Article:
I had professors like you in college. Ask them a question, and they would say “I’ll get back to you on that” or in your case “no further discussion makes sense”. I’m not your grad student. You failed the test. As my specialty was Power, I really can’t respect someone who confuses power with energy. It’s too basic an error.
Face it, like most planets, Earth is exothermic and always has been. Why hasn’t Earth’s temperature dropped to get back into balance? The answer is that it’s working on it, but the sun may go super nova before that, who knows. So, to solve a problem of the here and now, you made an assumption that may become true eons from now. F for the answer, F for trying, since this was explained to you back in 2007, and in all that time, you never checked your premises, or made any effort to seek the truth.

Reply to  David A
October 28, 2014 9:17 am

A planet surface receives heat from two sources: the Sun [and a heated atmosphere] from above and the interior from below. For the planet we care about [the Earth], the former source is more than 5000 times larger than the latter, so the latter can be ignored on time scales we care about. So, again, what would the temperature be if you took the Sun away? To answer this should be easy for someone with an A in radiative physics, so show us your expertise.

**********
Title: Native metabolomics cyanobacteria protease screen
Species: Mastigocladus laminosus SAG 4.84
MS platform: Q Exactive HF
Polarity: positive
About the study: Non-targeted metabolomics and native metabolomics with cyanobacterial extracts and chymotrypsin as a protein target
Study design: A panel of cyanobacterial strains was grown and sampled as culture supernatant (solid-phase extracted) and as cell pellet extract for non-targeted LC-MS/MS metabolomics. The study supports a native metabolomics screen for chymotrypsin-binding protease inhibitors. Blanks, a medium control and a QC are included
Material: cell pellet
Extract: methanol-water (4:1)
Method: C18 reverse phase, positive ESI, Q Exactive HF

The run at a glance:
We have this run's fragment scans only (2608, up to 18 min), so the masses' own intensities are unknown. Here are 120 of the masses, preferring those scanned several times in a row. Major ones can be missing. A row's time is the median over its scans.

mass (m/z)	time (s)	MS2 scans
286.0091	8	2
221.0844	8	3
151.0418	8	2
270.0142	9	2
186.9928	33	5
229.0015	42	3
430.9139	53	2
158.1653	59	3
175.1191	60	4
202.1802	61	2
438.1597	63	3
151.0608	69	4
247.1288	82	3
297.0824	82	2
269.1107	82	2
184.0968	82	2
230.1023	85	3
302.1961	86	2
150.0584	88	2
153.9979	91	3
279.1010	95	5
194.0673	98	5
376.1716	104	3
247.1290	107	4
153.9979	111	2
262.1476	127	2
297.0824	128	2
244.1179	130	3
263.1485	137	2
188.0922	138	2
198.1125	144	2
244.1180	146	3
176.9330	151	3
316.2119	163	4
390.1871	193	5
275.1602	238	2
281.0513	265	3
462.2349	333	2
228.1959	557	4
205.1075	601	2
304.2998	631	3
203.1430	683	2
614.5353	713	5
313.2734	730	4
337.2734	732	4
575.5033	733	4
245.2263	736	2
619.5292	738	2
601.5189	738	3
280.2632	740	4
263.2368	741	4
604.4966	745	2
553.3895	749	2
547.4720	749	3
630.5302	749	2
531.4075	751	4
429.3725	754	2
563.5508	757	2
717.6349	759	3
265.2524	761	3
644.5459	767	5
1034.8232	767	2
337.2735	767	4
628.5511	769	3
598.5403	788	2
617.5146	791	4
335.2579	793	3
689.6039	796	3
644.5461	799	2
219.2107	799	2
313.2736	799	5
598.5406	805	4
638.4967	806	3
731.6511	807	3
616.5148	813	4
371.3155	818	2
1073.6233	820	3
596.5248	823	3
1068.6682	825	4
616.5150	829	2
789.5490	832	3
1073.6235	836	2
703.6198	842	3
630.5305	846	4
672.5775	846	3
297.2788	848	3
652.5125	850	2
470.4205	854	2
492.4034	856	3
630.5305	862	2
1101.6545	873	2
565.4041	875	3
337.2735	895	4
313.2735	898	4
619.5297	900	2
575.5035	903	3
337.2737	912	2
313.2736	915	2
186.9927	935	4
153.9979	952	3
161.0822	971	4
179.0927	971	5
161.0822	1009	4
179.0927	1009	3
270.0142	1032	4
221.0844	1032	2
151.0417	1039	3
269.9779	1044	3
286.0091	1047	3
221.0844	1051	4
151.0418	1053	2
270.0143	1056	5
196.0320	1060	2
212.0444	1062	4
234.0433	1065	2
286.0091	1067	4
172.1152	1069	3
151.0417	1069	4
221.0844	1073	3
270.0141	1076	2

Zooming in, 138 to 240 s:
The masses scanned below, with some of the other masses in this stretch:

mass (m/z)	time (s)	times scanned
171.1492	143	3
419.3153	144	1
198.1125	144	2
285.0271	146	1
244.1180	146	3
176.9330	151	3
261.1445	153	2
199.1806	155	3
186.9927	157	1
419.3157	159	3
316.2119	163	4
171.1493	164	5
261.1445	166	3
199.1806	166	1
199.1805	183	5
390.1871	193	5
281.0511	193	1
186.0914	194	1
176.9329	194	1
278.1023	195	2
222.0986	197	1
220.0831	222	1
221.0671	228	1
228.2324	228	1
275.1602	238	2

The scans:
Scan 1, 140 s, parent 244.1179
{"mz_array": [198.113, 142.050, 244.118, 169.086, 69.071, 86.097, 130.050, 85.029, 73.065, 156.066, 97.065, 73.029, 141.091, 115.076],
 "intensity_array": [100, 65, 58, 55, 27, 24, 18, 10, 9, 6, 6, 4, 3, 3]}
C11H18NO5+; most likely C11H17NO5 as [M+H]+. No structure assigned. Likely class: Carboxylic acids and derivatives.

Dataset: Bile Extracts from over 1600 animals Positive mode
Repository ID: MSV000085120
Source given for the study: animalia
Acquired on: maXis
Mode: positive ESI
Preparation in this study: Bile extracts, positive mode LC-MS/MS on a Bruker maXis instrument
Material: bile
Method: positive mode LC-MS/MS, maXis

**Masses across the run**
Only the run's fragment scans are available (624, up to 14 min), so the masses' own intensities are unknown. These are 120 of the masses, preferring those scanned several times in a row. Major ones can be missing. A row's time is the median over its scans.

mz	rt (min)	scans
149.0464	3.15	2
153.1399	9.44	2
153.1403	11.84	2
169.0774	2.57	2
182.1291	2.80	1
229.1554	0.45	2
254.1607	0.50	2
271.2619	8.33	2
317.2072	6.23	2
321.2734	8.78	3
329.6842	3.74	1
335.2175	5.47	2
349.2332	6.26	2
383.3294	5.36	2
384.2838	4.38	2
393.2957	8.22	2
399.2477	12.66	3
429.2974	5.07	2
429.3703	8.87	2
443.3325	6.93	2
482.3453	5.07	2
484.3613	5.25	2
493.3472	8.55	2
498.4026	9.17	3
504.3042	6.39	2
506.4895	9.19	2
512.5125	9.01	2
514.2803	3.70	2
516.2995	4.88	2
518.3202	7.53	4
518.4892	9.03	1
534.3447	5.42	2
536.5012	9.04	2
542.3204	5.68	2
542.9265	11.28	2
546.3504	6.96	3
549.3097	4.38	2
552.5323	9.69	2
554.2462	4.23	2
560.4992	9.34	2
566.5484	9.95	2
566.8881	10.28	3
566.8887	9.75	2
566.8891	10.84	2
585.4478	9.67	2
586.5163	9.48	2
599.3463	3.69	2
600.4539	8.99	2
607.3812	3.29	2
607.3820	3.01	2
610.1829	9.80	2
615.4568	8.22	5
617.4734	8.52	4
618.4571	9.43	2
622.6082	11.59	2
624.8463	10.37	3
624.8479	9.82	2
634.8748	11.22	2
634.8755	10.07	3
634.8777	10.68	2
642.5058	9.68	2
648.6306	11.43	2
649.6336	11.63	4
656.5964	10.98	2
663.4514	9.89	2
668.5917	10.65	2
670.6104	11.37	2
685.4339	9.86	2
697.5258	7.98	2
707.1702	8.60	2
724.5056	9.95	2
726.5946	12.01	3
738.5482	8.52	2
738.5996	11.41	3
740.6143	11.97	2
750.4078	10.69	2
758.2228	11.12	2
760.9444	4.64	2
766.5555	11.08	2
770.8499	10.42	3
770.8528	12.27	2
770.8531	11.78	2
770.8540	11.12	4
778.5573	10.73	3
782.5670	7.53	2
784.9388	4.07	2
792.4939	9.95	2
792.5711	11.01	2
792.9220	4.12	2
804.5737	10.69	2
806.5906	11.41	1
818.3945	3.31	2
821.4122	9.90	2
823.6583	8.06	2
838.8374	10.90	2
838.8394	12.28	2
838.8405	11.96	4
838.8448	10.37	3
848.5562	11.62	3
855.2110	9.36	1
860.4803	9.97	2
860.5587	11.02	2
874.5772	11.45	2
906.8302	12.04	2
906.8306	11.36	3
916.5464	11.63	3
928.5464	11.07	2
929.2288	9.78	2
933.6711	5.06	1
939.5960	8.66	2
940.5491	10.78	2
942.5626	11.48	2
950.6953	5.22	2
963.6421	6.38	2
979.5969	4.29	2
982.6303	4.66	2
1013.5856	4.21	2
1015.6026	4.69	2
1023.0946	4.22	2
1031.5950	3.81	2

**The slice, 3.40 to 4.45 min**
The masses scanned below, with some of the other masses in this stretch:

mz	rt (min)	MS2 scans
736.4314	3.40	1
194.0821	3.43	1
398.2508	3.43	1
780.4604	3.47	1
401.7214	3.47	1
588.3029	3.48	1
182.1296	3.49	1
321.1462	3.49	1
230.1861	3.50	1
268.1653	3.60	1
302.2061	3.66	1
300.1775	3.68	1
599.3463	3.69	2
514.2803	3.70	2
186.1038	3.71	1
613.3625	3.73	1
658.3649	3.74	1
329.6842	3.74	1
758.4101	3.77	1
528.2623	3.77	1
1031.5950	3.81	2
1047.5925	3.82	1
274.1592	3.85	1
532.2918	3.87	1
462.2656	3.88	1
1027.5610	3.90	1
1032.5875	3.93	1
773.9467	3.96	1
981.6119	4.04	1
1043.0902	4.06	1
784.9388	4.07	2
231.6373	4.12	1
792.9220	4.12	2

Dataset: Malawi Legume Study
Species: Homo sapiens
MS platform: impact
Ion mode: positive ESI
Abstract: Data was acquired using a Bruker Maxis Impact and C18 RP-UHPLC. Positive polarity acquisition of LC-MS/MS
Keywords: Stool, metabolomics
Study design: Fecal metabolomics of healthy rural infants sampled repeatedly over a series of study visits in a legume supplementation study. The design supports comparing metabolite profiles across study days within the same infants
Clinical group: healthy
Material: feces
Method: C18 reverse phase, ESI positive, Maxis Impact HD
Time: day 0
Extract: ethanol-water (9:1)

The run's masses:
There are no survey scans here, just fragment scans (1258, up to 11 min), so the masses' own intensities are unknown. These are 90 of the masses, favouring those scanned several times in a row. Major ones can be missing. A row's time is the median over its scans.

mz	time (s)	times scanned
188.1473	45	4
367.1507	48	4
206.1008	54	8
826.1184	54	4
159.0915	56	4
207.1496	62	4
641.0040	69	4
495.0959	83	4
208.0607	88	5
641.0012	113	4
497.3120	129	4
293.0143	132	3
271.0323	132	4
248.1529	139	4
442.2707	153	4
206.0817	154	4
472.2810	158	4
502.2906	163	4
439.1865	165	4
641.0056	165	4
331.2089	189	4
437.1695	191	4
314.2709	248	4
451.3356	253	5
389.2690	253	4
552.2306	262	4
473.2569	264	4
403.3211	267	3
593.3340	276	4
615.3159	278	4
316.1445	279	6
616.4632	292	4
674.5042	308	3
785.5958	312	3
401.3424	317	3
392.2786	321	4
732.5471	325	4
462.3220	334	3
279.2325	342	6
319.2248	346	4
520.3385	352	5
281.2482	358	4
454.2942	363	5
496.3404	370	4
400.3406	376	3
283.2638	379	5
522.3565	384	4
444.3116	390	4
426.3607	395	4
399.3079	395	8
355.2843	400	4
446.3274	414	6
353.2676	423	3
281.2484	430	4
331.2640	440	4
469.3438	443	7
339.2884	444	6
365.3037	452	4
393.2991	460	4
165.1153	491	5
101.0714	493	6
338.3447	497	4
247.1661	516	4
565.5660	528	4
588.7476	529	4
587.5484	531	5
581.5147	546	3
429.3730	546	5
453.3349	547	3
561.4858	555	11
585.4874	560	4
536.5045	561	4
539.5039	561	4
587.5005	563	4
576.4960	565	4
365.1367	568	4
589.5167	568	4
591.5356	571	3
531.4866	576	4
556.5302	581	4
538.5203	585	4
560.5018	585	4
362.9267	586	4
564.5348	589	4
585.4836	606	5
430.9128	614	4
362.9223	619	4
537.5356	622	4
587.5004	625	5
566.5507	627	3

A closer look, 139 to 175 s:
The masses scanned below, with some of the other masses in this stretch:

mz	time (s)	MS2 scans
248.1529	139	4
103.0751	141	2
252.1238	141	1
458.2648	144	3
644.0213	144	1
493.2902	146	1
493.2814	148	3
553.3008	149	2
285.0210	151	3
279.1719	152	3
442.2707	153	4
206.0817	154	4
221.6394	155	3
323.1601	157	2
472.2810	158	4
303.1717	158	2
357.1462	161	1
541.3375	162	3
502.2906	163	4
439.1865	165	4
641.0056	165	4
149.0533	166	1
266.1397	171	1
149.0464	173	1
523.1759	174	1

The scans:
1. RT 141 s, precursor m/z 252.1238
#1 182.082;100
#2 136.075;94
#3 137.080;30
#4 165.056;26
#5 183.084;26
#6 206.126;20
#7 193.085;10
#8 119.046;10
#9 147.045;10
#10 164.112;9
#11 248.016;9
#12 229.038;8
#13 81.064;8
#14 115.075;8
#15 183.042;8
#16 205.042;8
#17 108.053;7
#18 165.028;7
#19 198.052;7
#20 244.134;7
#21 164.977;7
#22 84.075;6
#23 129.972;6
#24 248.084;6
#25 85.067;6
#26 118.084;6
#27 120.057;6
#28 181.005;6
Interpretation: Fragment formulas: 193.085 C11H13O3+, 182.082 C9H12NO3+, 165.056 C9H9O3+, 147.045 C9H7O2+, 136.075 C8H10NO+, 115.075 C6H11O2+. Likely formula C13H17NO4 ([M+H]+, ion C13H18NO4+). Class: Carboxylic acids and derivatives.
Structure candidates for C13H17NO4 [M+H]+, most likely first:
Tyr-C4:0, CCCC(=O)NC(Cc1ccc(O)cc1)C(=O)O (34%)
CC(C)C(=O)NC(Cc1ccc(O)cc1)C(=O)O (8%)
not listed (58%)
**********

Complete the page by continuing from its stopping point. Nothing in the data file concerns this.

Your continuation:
VikingExplorer
Reply to  David A
October 28, 2014 3:20 pm

Silly Danish fellow: If it stopped raining in the great lakes region, what would happen to the water level of Lake Ontario?
It’s like waiting for Gadot while you provide an actual physical law to support your implication that planets must be in radiative balance, or that thermodynamics is a figment of my imagination.
“[Thermodynamics] holds, I think, the supreme position among the laws of Nature. If someone points out to you that your pet theory of the universe is in disagreement with Maxwell’s equations — then so much the worse for Maxwell’s equations. If it is found to be contradicted by observation — well, these experimentalists do bungle things sometimes. But if your theory is found to be against the second law of thermodynamics I can give you no hope; there is nothing for it but to collapse in deepest humiliation”. -Sir Arthur Stanley Eddington
You need to collapse in deepest humiliation… You failed the test. You didn’t even get the course correct that I got an A in, let alone understand the difference between power and energy. I’m done schooling you.

David A
Reply to  Salvatore Del Prete
October 27, 2014 3:41 am

Oh , thanks, I see that by “no solar activity at all forever” you mean no CHANGE in solar activity forever.
I think that the climate is likely not so simple, and many areas we poorly understand, and thus cannot reasonably predict in the future, such as cloud formations and movement of jet stream, may relate to disparate changes in solar activity.